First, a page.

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Development Approach

“The development approach can be based on a variety of techniques. The commonly used ones are still some variant of the 1990s’ Iterative Development, Rapid Application Development (RAD) approach or the waterfall approach, which are described elsewhere on this website.”

“The development approach needs to be revisited at the conclusion of the rescue intervention so that lessons learned can be incorporated into the organization’s best practices. The following questions need to be asked at this time:

  • Was the original development approach the right one for this organization?
  • Did the project team apply the approach correctly?
  • What advantages would a new approach provide?
  • Are other project teams in the organization willing to adopt a new development approach?
  • How much more development is the organization going to undertake? Does this justify the investment in rolling out a new approach?
  • How much is the organization willing to invest in a new project approach?”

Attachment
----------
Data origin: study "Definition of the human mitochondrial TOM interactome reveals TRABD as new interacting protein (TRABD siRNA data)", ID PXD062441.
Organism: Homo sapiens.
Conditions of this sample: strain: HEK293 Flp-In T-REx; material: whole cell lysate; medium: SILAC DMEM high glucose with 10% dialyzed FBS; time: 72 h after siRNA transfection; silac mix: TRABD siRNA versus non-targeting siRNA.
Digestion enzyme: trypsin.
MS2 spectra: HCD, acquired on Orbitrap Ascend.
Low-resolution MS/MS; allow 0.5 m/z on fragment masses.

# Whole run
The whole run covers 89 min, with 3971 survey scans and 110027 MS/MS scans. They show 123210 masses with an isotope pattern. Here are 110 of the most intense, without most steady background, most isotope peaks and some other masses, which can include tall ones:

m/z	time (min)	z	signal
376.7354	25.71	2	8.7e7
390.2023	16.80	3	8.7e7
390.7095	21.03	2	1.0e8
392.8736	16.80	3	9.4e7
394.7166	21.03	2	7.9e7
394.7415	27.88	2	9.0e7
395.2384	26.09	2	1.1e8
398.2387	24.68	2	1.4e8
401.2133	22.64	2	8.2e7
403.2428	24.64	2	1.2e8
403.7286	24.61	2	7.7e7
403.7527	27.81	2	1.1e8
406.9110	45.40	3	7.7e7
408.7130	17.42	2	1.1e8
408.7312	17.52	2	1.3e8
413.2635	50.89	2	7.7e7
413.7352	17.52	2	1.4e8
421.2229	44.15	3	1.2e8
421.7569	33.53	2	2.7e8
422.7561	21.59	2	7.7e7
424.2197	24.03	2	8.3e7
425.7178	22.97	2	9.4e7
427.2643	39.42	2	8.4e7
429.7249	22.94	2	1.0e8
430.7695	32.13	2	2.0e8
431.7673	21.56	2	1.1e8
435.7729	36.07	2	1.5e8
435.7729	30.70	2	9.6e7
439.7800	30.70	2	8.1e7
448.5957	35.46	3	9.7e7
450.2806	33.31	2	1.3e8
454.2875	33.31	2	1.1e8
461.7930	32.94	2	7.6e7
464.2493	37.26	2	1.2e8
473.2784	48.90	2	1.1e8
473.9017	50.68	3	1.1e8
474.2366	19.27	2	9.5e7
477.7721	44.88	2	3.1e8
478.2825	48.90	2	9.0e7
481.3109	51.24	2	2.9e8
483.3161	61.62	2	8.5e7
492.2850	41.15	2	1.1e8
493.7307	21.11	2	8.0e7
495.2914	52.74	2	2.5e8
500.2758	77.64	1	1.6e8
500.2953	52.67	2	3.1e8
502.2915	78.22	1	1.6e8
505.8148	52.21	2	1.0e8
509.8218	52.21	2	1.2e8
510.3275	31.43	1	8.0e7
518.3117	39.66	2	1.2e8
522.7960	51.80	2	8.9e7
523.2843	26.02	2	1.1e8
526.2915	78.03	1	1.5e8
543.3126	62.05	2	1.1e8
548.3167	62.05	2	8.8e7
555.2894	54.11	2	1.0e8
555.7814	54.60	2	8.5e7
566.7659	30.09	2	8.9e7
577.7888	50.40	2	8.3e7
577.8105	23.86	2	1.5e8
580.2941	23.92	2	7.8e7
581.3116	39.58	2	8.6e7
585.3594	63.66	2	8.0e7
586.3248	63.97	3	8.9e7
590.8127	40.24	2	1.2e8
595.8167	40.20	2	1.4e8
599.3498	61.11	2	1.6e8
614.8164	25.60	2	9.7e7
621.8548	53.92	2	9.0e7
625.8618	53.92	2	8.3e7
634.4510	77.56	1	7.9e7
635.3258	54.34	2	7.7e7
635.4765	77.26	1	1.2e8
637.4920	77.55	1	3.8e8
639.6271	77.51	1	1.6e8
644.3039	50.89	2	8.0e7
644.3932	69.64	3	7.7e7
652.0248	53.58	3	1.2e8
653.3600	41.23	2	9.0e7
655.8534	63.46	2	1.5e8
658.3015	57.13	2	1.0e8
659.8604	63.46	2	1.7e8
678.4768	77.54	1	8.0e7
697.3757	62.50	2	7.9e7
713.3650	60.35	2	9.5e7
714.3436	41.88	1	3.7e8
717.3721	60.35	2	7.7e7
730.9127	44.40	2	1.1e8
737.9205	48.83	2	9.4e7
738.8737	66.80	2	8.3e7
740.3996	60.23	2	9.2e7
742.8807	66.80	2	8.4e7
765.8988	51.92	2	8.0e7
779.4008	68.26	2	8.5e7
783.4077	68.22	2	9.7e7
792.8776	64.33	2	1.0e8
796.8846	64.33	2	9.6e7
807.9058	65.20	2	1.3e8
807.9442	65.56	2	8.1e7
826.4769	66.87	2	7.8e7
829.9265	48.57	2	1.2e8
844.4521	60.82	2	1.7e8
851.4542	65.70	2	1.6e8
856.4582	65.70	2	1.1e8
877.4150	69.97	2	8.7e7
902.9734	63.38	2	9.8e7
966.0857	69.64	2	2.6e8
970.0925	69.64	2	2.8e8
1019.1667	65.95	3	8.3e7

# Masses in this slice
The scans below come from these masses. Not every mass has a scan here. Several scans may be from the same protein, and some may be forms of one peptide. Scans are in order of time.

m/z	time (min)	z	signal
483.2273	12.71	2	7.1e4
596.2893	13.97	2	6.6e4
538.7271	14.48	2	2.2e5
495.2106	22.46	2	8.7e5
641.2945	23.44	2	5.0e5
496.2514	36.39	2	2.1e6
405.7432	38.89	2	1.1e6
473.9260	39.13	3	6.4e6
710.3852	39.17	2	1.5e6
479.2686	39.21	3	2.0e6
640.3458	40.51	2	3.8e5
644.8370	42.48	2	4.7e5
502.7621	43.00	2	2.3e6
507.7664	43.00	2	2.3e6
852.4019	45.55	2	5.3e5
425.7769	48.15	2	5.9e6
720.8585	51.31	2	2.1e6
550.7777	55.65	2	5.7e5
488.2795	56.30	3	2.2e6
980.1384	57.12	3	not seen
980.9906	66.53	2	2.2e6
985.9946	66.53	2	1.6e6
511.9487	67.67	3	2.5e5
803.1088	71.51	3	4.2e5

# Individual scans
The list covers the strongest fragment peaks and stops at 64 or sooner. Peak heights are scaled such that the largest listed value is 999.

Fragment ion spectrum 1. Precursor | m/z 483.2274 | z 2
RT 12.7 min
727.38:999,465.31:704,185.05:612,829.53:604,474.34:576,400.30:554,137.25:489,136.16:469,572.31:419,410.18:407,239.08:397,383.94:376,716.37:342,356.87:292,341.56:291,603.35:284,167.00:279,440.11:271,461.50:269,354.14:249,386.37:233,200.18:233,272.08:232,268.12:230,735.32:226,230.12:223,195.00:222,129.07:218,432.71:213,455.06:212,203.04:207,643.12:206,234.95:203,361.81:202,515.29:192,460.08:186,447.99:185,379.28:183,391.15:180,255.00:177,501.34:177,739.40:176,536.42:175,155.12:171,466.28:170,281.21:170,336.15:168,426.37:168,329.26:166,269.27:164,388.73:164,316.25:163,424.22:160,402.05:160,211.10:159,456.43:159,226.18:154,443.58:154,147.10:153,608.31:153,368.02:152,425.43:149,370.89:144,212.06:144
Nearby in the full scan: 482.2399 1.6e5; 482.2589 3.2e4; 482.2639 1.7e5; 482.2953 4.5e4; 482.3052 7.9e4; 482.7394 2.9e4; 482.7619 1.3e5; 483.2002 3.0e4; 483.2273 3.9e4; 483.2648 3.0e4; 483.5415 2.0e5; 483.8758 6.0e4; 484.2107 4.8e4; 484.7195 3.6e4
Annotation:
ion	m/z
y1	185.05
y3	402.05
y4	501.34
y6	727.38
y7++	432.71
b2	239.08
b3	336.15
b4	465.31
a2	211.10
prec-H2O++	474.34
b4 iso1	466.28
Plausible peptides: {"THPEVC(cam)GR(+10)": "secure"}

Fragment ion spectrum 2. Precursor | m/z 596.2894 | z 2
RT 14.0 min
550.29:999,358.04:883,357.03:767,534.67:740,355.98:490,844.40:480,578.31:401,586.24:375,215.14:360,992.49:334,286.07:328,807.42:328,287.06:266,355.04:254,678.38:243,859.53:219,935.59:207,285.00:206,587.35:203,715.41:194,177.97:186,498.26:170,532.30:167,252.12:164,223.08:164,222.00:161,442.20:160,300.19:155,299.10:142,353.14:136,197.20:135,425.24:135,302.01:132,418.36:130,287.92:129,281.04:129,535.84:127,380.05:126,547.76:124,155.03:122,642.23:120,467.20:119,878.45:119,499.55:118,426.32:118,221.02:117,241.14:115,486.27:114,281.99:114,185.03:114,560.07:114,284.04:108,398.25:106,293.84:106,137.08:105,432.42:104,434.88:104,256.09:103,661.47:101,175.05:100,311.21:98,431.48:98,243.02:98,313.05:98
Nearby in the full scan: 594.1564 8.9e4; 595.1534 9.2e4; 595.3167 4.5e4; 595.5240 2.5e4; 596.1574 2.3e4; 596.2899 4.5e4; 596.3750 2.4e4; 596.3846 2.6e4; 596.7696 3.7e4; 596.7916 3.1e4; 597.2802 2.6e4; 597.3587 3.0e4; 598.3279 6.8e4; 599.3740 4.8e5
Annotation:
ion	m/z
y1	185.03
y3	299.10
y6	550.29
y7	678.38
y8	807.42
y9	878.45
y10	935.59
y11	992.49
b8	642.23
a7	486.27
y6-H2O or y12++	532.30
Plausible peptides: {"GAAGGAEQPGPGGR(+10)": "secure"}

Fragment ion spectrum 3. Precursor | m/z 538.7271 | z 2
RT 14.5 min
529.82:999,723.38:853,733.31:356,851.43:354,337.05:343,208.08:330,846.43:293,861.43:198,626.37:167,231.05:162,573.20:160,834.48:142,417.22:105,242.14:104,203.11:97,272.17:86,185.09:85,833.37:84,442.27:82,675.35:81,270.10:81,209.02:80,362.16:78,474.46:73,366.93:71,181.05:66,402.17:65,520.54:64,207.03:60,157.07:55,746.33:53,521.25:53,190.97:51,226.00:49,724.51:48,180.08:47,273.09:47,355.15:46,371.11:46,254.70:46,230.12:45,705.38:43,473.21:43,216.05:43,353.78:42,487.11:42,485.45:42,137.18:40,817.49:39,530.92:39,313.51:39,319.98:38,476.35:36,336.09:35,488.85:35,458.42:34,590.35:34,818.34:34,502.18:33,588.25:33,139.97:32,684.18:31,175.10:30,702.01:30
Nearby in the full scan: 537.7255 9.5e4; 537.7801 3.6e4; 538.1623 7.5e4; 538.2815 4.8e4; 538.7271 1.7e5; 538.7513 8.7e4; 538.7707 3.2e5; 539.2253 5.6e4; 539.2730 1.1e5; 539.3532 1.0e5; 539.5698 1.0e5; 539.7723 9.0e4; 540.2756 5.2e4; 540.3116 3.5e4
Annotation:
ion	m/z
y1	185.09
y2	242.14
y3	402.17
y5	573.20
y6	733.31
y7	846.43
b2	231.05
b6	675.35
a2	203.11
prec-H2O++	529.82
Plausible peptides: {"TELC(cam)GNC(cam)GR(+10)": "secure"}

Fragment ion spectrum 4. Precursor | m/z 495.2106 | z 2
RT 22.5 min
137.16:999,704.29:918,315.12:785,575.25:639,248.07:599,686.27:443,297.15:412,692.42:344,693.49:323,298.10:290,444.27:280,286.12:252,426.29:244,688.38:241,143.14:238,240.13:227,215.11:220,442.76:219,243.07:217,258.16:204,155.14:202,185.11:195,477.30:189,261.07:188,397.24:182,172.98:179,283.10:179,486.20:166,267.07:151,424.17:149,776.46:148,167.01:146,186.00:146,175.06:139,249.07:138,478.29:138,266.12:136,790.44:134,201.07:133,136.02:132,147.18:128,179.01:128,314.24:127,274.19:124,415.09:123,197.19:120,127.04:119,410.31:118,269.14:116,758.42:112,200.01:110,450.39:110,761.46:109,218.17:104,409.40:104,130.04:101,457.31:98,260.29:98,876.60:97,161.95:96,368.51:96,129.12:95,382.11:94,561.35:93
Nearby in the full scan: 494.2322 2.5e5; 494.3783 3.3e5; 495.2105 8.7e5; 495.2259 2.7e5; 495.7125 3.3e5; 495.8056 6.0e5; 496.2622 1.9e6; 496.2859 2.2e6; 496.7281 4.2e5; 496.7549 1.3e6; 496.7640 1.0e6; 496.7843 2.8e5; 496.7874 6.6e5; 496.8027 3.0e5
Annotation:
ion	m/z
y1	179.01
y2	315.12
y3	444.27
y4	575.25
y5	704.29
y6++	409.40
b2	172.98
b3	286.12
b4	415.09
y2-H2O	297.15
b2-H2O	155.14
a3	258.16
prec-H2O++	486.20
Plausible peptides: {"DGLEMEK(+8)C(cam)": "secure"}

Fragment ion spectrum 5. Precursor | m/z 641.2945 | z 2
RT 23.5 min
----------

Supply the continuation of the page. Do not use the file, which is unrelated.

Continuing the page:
Development Flow

Risk Management

“This section presents some of the questions to consider regarding the risk management experience in the overall project. Clearly, the risk management process was not successful in the original attempt at the project and needed to be changed for the rescue operation. This is an evaluation of the effectiveness of the revised approach.

  • How well were the lessons learned in the project rescue assessment phase applied in the project rescue?
  • Was the organization capable of adopting the lessons learned?
  • What types of risks were not originally identified?
  • How well did the risk management process work across the different project phases?
  • Which risks became reality during the project rescue?
  • Were the mitigation strategies effective?
  • What could have been done better?”